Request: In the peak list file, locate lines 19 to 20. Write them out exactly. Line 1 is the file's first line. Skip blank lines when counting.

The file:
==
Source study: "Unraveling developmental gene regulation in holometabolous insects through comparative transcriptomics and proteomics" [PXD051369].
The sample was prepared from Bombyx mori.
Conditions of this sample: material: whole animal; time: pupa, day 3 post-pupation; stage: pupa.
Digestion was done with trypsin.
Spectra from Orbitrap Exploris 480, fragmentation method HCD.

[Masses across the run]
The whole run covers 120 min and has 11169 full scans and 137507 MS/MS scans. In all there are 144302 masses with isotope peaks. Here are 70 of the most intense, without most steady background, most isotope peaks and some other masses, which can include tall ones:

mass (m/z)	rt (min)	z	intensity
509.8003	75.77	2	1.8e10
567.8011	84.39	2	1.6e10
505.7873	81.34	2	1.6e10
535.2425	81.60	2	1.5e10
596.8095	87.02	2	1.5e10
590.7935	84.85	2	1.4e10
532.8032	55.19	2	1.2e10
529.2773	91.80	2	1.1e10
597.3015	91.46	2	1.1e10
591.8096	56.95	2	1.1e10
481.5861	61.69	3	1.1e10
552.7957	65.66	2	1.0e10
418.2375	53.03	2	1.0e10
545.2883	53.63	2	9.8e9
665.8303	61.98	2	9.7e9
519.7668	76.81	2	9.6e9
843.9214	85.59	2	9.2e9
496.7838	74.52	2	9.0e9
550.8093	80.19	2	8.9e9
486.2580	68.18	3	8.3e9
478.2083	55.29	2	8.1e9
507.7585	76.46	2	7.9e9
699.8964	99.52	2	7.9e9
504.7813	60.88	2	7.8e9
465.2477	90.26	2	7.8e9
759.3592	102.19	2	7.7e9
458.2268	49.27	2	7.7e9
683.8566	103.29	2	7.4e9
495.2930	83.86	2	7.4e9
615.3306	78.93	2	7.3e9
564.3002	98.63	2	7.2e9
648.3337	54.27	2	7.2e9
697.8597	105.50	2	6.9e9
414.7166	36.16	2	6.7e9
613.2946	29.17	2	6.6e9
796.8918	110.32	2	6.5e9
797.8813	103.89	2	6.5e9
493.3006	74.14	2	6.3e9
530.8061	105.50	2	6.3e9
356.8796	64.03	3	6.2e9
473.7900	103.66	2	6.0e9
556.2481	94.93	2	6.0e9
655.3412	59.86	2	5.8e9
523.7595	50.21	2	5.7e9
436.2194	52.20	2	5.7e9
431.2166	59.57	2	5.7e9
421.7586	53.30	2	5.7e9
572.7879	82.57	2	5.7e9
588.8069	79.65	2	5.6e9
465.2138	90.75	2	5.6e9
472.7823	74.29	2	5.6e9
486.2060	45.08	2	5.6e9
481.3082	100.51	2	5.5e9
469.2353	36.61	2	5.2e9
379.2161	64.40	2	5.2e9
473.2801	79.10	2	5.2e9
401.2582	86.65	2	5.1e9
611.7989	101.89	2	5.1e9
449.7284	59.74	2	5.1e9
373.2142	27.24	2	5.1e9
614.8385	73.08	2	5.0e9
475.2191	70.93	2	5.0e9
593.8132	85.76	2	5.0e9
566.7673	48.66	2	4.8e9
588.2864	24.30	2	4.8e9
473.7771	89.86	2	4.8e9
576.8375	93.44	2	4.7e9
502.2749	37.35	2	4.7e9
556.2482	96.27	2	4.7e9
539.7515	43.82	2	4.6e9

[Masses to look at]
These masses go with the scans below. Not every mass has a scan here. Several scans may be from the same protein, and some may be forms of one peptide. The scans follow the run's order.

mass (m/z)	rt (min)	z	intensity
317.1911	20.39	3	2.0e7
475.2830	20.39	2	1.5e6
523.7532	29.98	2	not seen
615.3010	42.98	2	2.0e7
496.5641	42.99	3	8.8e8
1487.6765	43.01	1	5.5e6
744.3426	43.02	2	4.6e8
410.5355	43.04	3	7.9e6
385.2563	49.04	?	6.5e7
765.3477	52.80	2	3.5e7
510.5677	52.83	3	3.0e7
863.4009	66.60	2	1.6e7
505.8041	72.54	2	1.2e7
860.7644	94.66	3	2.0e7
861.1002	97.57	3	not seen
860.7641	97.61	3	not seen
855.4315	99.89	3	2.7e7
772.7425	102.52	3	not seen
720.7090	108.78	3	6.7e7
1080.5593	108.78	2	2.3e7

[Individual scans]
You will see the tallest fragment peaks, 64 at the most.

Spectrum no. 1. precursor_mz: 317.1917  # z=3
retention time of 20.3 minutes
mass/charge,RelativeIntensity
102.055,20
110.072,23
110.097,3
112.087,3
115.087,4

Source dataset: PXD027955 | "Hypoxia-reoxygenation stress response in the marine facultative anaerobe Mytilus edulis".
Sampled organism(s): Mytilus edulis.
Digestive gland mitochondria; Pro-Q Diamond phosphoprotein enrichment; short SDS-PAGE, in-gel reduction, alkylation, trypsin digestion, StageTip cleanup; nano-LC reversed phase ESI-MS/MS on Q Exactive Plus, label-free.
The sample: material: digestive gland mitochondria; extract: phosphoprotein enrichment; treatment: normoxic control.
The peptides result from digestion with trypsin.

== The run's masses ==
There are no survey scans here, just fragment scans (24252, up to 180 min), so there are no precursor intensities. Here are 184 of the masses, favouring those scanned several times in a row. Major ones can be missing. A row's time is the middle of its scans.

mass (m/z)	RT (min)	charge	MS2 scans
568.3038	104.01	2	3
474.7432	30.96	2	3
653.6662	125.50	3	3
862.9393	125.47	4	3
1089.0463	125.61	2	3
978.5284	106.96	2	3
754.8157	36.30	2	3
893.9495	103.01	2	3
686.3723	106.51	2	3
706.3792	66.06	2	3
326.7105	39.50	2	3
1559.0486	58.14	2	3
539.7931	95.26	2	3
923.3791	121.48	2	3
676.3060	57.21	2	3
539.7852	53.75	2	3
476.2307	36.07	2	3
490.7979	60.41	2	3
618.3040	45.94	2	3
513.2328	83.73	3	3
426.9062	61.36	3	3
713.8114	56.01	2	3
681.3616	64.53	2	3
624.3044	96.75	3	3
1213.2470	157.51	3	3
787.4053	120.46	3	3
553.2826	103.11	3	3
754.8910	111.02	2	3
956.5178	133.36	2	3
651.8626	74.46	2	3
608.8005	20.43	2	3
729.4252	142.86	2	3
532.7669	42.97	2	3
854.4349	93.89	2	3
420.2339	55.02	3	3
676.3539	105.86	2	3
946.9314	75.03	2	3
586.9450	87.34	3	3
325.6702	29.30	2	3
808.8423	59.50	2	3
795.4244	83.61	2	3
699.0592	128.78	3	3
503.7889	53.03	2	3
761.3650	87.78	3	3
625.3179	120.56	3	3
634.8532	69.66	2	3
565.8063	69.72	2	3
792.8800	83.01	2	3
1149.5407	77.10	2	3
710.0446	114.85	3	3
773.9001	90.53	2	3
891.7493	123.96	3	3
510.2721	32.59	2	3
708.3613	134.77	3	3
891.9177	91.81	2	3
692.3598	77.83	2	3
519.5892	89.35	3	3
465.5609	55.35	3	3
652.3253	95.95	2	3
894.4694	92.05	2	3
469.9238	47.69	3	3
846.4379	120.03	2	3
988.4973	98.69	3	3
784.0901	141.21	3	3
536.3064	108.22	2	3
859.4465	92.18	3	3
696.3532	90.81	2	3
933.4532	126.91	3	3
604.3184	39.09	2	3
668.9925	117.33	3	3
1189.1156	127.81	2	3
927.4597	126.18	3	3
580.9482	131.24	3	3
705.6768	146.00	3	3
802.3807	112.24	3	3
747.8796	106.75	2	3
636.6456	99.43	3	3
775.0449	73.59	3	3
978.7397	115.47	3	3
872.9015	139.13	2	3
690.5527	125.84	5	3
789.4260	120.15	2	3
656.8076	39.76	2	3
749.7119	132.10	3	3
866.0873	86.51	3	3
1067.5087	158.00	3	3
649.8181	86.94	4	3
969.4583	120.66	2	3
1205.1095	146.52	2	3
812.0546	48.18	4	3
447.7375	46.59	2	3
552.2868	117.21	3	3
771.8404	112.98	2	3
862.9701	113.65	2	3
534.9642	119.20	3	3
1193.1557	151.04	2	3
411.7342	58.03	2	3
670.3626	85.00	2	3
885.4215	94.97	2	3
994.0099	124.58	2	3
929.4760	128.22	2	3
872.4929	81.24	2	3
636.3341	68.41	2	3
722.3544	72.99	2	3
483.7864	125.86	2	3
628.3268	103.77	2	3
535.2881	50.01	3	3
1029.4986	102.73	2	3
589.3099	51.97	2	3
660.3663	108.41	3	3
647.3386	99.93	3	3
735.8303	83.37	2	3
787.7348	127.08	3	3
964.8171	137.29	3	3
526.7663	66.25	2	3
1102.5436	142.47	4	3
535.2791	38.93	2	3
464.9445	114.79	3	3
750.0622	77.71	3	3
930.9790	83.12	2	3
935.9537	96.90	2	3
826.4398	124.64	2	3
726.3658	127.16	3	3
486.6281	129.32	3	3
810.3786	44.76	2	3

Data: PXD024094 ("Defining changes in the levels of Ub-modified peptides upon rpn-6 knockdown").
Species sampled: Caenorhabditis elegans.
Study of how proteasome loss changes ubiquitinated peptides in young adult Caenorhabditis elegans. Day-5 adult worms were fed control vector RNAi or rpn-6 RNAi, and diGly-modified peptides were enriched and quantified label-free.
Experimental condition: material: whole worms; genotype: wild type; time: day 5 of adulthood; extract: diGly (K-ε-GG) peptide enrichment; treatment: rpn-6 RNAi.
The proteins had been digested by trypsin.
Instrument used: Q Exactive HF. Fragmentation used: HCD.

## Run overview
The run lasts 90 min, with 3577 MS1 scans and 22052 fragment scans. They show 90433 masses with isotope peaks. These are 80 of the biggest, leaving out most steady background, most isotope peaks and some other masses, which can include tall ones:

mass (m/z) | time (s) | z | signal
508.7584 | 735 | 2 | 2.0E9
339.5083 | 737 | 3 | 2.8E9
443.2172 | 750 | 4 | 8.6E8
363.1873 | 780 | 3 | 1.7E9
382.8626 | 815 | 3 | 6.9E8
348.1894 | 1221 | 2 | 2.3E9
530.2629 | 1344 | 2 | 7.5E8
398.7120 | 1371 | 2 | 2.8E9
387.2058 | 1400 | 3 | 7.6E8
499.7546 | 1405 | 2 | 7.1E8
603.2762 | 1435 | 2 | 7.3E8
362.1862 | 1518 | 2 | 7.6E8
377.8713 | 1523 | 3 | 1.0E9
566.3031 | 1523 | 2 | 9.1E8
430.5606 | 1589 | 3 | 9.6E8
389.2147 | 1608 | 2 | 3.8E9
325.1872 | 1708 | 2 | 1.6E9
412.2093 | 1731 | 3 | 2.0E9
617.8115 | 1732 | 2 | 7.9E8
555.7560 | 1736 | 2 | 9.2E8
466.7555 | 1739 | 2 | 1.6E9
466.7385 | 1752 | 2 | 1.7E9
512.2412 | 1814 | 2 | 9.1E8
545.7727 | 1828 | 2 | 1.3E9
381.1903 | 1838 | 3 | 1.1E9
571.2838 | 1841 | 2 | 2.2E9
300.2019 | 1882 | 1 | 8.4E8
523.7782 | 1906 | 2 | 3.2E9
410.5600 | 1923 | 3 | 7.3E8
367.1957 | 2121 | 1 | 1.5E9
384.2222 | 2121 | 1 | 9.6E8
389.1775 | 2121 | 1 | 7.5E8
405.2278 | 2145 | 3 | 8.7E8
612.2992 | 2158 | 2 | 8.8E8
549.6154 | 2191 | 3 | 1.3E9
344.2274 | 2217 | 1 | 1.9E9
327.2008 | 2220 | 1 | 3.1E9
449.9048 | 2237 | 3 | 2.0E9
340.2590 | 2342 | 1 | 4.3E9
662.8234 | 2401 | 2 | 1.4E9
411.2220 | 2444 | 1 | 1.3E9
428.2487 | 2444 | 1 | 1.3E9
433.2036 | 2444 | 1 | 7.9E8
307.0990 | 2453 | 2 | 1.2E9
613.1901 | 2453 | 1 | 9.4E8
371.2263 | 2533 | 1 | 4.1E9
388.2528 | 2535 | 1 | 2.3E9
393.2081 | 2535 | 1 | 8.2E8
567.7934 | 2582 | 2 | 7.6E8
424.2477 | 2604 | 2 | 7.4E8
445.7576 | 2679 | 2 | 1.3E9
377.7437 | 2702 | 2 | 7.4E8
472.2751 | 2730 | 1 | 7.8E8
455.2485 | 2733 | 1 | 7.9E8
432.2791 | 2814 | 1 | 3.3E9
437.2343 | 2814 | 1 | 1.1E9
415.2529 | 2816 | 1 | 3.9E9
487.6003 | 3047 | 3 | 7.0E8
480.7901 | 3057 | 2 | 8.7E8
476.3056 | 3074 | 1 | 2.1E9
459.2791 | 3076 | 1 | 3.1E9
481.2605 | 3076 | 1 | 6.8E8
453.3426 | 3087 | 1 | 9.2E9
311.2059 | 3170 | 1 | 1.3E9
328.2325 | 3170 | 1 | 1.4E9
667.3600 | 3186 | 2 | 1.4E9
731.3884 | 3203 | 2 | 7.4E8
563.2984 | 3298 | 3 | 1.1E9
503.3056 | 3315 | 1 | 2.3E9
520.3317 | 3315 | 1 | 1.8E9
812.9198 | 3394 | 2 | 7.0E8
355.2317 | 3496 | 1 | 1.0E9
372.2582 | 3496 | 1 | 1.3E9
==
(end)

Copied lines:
481.5861	61.69	3	1.1e10
552.7957	65.66	2	1.0e10